My enjoyment of creating and matching with my body the rhythms and musical qualities that I hear and sense, connecting to the music, versatility, the creation and embracing of humanness and personal integrity through abstract movement, and the desire to assist people in opening up their eyes to the small, poignant moments are the things that move me forward (well, in many directions actually) as a choreographer and versatile dance artist.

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Reading one against the other really puts into perspective how much I have come into my own regarding my thoughts on dance in the last year and a half. I was about to type 'how my thoughts on dance have changed,' and realized that to be far from true; this new artist statement sums up the things that have always been operating in the back of my head, even through my time studying modern and post-modern dance in college. While delving deeply into that kind of thought around dance was something I value and would never take back, I am feeling relieved that I have found the right place for that information in my brain, and am beginning to learn how to let my heart lead instead.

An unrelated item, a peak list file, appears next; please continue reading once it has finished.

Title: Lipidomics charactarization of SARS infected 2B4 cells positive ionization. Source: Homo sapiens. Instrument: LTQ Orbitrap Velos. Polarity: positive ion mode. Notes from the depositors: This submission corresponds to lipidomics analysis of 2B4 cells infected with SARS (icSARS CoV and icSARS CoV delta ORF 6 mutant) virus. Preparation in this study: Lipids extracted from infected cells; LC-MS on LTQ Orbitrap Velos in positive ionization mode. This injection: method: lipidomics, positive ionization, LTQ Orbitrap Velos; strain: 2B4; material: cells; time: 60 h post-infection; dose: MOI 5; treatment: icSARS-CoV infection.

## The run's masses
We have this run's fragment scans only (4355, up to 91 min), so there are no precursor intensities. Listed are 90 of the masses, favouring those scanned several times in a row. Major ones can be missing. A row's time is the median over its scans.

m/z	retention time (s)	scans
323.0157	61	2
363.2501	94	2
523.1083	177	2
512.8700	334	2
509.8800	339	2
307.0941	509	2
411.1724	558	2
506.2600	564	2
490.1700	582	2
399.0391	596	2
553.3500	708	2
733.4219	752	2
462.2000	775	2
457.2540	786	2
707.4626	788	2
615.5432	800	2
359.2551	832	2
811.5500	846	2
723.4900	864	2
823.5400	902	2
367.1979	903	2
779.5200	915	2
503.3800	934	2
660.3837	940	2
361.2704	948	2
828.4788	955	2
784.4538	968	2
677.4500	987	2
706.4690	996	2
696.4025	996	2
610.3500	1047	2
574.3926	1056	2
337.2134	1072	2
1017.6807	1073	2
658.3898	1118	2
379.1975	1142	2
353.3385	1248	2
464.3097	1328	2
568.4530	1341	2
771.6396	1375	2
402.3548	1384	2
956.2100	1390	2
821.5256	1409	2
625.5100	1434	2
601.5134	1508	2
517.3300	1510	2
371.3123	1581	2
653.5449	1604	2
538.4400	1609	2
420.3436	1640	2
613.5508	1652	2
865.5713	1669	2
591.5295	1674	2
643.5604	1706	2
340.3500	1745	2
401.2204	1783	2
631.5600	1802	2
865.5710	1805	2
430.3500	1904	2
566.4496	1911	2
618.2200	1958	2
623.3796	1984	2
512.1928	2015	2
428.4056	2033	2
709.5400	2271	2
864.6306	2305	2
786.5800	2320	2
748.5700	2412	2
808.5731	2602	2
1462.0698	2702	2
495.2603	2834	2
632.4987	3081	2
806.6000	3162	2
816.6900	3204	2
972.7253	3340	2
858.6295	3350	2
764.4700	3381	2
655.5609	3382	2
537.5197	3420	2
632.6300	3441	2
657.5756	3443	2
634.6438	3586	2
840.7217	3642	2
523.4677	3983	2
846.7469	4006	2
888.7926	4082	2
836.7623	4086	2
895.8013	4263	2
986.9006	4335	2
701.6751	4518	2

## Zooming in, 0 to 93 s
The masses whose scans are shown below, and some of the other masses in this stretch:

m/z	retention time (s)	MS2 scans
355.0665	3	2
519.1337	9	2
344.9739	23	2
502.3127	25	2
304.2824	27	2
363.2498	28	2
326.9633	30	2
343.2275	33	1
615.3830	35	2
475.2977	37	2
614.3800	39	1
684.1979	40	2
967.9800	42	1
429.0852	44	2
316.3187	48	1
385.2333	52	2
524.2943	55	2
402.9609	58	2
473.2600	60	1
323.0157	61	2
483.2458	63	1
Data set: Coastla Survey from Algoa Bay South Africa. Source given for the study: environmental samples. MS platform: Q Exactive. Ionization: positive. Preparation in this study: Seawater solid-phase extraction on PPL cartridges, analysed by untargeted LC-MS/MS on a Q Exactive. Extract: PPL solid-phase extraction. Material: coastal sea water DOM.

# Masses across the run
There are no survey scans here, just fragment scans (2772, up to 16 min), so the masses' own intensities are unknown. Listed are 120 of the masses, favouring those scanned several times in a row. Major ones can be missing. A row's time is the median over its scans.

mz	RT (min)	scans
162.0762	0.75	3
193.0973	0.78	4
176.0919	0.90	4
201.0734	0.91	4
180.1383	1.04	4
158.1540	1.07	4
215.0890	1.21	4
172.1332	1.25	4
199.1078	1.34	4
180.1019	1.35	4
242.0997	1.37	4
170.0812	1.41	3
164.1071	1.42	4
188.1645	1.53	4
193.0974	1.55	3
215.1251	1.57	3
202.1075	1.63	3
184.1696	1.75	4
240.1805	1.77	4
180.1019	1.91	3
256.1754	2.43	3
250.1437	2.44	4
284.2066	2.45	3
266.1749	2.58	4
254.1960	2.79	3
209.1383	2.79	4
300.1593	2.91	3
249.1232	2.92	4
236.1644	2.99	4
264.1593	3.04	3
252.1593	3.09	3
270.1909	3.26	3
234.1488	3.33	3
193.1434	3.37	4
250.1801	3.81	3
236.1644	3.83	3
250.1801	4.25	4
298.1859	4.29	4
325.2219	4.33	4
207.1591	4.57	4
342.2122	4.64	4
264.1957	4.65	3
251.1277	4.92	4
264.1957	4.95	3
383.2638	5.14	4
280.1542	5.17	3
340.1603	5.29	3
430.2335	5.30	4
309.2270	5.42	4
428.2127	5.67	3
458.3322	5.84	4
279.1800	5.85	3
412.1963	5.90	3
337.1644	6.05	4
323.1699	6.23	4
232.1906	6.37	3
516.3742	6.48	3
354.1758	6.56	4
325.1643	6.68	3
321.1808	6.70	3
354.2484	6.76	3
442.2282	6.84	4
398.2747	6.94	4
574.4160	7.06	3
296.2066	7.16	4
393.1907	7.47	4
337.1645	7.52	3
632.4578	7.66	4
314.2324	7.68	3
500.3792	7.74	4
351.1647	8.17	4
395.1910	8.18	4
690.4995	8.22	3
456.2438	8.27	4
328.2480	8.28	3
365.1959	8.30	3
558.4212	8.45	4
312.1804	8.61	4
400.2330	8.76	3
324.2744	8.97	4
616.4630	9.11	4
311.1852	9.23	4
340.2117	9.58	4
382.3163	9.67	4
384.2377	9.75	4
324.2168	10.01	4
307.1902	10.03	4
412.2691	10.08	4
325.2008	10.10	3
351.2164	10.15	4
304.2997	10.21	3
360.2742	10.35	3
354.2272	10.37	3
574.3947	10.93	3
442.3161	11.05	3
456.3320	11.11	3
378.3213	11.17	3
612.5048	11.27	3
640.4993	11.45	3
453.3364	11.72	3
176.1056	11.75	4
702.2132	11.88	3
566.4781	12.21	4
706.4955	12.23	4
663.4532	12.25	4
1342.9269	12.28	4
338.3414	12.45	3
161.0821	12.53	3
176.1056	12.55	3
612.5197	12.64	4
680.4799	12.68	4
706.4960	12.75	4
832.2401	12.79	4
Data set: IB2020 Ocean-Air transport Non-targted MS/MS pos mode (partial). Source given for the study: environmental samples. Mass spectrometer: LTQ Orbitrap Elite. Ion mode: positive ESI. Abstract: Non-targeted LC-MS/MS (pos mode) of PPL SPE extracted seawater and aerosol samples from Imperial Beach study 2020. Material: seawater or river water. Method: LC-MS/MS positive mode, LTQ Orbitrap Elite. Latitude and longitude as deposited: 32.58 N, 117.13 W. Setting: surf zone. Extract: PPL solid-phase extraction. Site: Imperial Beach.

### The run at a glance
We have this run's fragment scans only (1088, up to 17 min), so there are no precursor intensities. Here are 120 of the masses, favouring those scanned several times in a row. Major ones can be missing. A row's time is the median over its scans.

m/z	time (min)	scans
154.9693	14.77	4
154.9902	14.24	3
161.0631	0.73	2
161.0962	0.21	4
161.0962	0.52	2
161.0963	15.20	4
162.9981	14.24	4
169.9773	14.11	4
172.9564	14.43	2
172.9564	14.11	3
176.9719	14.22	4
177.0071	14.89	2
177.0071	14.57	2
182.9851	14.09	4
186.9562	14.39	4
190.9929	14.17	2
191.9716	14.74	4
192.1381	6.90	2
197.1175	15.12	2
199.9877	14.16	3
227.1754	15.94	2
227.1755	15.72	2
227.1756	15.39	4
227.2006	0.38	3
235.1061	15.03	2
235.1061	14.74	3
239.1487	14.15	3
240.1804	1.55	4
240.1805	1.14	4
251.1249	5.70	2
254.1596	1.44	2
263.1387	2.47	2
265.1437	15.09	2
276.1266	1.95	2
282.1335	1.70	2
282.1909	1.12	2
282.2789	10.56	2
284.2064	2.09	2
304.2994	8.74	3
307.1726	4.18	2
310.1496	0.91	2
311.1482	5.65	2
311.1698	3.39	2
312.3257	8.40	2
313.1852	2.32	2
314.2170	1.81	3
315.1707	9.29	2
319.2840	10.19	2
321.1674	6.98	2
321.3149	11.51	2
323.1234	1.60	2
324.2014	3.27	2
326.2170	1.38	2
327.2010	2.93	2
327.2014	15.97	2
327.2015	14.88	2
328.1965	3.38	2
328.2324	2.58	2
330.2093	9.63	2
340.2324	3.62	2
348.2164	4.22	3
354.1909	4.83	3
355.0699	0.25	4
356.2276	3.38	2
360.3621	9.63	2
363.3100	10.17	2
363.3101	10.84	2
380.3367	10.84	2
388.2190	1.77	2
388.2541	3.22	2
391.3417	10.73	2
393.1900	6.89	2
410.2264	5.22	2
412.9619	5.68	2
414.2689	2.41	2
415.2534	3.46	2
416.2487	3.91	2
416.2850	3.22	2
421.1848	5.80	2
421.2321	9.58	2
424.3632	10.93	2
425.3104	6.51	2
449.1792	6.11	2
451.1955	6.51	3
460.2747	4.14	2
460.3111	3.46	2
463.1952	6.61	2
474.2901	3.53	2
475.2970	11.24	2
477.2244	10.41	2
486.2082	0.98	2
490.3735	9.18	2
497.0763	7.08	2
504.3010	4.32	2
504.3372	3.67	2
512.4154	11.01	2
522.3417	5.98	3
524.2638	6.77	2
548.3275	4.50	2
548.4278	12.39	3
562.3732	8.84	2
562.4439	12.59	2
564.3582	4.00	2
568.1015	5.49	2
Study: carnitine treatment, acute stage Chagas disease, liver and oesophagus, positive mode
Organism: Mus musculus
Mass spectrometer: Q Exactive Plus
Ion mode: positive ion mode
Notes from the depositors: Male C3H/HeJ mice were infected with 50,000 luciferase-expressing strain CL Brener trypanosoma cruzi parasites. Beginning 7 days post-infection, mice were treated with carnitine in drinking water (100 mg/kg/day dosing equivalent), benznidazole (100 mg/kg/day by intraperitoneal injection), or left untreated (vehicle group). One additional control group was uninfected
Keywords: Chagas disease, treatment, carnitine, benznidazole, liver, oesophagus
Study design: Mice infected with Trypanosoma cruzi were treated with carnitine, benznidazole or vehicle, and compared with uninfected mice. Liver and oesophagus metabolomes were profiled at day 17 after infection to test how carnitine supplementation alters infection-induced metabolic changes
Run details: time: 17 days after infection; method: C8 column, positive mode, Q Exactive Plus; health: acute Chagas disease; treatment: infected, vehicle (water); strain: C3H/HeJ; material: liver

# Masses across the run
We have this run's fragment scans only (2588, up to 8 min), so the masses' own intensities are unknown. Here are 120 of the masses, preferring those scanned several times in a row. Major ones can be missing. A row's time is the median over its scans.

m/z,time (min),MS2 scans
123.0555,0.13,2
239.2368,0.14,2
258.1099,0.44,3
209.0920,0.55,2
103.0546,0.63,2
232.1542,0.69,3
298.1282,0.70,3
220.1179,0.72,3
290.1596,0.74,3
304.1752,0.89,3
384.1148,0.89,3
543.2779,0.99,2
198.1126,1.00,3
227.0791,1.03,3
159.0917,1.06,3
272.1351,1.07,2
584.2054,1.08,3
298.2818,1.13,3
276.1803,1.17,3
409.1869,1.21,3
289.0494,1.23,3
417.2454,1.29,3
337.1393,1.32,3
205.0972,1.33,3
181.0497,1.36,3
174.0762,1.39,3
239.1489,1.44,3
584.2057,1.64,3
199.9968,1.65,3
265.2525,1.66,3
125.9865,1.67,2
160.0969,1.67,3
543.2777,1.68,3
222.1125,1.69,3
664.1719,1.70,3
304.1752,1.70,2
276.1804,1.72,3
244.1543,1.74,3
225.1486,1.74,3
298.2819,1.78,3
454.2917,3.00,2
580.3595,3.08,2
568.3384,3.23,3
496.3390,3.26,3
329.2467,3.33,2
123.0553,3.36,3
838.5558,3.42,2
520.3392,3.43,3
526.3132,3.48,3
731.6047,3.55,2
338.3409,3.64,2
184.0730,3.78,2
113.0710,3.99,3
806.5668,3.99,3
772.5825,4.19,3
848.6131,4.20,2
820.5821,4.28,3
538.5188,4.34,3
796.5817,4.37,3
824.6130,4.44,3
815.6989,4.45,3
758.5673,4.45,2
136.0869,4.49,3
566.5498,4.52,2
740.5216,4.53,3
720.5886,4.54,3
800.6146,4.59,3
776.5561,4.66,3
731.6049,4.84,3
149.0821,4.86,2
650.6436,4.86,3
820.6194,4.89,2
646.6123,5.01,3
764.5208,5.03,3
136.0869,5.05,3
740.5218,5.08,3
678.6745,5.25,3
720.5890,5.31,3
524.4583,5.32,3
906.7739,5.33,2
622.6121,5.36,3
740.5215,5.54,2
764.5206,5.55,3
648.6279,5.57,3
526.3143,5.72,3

And when my heart leads (and lets my head come with), I know now what is powering it and how to describe it.

The Passing Of Time

Seems to level things off a bit. Something that can seem frustrating and like the only thing that matters in the world can become extraineous when left to simmer for a length of time. Another way of saying this exists in the immortal words of my wise, world-observing grandmother;

"Things will always look better in the morning."

This advice was passed on to me via my mother, and I find it true time and time again. I tend to fixate on problems at hand so intensely that all other things are shut out of my mind, in turn eventually shutting down my ability to think like a rational person. When I am willing to sink in to this idea of letting go of the thing being fixated upon for now, only with the promise to return to it later, I am able to bypass that fixation due to the perspective gained in what is often just a half a day to a day or so.

Fixation (when it comes to problems) = Stagnation
Fixation (when it comes to creative thoughts) = Thick and exciting new ideas

That is all for formulaic advice today.